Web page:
Color Combinations in the Garden
Updated: Jul 16
Whether you’re a new gardener planning your first garden, or an experienced gardener adding plants to an existing garden, I advise you to stop and think of how flower colors will work together. A garden is best if there's a color plan, but I admit it's hard to achieve. I’ve had to make compromises on color in my own garden, but with advance planning maybe you'll do better.
I’ve been an artist and a gardener for years, and now I’m a florist as well, so color is always on my mind. When I first planted my back-yard garden (which is now about 25 years old), I had help from a talented pair of landscape designers. I knew the plants I wanted, but Hugh and Maureen put them into a beautiful whole, keeping in mind which plants worked well together. They put color groups together skillfully, so that each flower bed had harmonious colors instead of a fractured rainbow sprinkled around randomly. Over the years I’ve replaced plants (I’m a plantaholic, always needing new varieties), but I stick to their color plan. A new red rose gets planted in the red area, a new lavender goes into the yellow-and-purple bed, etc.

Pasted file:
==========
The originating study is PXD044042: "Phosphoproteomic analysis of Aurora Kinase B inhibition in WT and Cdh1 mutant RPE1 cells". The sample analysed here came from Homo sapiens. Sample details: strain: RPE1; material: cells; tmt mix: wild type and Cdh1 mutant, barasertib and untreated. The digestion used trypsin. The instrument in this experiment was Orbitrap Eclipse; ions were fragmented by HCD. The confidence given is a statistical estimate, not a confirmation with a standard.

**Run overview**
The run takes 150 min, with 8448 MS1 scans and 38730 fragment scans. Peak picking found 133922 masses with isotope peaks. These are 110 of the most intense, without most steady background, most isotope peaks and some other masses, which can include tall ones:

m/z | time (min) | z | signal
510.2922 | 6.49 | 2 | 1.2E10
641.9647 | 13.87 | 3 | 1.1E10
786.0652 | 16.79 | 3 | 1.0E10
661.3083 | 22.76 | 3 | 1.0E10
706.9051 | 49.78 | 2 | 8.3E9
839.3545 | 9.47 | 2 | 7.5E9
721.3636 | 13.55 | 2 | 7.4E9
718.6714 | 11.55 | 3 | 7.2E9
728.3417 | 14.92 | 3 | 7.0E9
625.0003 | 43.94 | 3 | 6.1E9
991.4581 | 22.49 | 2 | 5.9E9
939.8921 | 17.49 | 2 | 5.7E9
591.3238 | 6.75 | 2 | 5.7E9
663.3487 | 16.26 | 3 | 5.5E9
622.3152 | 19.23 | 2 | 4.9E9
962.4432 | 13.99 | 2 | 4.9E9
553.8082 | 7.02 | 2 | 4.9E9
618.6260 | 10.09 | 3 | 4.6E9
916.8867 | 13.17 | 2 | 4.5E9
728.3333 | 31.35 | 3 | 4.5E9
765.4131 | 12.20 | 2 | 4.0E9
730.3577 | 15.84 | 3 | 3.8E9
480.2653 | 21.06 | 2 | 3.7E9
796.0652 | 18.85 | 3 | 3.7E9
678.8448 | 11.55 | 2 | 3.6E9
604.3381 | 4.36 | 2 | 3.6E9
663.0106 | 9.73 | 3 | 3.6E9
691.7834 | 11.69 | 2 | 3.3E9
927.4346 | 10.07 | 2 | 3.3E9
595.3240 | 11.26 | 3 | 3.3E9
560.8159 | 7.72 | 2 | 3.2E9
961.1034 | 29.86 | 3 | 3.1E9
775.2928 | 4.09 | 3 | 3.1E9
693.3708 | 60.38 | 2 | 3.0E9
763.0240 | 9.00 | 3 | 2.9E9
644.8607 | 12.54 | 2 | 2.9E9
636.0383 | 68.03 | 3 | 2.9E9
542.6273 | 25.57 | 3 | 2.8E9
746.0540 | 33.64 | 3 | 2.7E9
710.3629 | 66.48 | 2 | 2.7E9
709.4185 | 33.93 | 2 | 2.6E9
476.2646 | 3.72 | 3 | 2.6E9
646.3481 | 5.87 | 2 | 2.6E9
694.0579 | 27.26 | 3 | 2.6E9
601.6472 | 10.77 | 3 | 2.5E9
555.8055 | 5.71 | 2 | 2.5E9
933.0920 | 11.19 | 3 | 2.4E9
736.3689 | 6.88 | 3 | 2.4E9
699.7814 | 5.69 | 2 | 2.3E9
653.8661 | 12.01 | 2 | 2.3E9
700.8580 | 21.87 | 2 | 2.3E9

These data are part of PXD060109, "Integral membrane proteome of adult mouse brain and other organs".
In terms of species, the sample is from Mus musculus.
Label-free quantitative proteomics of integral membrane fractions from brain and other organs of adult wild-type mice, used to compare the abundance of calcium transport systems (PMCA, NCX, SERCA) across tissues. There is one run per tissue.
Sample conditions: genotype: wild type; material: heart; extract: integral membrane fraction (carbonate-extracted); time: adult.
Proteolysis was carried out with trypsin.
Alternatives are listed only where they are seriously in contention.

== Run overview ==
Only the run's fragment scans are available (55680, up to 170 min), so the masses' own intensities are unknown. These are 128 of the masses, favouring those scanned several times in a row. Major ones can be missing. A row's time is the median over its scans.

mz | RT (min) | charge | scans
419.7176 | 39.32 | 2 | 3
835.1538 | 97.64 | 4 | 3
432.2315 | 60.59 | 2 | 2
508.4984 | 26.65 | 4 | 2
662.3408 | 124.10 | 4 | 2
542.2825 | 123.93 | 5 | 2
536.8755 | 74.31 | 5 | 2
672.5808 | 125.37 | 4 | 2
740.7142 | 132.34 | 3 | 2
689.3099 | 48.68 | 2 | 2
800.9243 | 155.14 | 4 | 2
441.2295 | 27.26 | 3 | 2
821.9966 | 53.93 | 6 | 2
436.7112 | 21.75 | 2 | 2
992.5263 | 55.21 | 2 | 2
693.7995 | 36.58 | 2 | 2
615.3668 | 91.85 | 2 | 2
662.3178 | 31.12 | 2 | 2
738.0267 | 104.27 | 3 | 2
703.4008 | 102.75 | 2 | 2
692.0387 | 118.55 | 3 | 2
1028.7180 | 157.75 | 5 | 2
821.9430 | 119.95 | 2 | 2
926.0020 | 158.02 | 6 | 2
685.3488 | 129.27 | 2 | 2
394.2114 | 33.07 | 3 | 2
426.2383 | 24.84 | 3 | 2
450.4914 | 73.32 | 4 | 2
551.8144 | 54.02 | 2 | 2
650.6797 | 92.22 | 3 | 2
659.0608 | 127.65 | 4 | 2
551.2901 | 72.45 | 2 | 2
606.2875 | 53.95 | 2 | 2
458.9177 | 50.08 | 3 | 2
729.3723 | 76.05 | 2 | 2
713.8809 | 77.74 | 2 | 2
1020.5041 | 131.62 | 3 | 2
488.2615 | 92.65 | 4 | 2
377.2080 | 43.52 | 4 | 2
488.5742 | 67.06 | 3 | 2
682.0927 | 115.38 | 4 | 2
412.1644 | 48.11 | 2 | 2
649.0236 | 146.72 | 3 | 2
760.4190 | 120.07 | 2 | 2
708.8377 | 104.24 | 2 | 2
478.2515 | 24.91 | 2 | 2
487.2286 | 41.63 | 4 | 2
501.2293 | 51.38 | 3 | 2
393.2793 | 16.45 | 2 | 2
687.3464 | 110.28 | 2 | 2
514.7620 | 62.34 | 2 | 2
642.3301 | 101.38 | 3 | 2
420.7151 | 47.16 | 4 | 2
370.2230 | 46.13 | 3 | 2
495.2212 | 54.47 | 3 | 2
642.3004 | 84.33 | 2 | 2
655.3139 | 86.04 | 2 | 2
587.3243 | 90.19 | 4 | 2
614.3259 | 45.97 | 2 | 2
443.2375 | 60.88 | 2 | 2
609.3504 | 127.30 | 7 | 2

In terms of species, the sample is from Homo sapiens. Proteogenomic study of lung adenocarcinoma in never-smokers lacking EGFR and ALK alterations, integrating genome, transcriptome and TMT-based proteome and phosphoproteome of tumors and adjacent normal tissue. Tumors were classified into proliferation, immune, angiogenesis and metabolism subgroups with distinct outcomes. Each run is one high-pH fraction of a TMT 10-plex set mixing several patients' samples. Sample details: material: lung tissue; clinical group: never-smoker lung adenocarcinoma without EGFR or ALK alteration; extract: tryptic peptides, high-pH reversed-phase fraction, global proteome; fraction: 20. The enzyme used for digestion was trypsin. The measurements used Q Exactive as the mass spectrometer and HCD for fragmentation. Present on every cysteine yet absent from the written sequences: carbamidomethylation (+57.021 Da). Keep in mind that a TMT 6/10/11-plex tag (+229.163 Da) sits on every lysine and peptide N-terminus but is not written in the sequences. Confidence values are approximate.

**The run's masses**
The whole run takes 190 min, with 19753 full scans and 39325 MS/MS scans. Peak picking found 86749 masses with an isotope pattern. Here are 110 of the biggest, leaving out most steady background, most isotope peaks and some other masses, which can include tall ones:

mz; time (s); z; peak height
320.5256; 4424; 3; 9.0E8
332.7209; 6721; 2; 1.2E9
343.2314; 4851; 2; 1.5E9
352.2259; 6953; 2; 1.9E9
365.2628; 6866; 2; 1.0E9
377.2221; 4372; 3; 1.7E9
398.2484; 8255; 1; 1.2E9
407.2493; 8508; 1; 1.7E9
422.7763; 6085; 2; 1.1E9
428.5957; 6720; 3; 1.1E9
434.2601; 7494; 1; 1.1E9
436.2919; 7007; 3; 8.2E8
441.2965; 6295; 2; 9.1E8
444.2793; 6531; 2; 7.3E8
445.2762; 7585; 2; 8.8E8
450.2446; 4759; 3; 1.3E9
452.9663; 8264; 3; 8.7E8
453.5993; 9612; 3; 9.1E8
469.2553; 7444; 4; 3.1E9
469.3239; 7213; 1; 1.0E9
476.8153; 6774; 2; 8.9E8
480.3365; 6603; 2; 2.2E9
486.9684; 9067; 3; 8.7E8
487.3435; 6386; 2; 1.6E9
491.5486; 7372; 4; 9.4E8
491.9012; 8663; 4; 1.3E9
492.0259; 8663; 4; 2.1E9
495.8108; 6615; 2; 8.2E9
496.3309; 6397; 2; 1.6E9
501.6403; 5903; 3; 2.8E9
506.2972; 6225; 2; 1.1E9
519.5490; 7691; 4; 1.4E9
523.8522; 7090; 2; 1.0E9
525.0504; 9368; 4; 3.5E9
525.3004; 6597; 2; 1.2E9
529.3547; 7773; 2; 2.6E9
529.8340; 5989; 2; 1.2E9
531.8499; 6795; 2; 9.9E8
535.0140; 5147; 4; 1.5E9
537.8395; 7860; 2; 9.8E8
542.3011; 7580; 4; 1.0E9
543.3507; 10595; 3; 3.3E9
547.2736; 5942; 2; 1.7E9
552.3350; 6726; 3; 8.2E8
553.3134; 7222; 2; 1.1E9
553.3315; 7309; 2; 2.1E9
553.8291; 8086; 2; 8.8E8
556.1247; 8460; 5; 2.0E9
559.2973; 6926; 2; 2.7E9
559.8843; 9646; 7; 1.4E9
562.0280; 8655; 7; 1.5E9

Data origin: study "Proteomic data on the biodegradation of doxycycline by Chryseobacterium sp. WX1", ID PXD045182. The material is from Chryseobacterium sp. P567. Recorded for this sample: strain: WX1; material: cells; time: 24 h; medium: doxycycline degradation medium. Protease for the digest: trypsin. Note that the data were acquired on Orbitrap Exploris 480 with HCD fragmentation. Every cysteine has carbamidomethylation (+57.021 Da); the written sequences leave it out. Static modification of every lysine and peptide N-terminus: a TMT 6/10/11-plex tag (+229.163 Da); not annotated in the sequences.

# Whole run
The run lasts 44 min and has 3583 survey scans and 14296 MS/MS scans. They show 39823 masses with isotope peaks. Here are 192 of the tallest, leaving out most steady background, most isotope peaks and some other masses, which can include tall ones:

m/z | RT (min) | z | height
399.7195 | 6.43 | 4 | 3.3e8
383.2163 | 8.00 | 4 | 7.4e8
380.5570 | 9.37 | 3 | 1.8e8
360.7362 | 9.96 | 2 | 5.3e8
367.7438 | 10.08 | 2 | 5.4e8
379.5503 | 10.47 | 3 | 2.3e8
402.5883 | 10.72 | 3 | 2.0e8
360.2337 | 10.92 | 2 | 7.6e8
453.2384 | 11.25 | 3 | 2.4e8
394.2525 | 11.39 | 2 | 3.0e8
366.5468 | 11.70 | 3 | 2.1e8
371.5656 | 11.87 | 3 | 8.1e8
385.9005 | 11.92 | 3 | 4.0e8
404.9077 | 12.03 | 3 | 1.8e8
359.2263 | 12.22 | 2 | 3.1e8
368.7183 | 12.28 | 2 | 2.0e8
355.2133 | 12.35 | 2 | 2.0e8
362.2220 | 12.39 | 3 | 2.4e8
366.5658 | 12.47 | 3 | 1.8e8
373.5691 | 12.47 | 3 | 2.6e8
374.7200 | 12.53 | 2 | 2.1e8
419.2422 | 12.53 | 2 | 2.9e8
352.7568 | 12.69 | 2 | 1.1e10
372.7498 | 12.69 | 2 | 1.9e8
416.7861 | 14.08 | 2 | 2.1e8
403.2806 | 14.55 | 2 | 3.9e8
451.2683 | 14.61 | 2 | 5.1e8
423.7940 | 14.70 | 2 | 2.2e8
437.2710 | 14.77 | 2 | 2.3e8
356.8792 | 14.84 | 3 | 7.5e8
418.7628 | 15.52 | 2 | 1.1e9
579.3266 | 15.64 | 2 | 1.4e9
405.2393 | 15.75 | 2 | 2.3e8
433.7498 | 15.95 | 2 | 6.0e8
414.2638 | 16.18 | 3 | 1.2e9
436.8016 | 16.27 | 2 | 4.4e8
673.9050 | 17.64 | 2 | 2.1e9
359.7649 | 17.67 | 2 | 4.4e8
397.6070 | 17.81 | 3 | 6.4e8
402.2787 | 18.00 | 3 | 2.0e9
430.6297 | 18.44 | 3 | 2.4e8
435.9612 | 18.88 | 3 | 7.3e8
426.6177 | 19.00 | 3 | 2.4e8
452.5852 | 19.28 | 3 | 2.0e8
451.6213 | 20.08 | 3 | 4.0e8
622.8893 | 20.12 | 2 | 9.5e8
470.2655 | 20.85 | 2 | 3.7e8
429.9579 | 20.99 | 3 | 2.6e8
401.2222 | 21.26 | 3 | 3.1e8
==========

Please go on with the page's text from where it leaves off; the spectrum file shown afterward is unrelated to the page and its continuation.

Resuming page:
When Don and I started Tiny Footprint Flowers, we planned our cutting beds with no thought to color – it was hard enough to decide on with varieties to grow and when to plant them. After taking into account sun, wind and differing needs for water and fertilizer, we couldn’t add in flower color as a determining factor. I decided that for floral work, it wouldn’t matter if things looked great in the beds, only that they were beautiful when combined in the vase. That’s the compromise I’ve settled on – keeping the color-coordinated old garden in our back yard, and the mixed-up mess of colors in our cutting beds. It works for us!
Color combinations in the vase - grown and arranged by Tiny Footprint Flowers.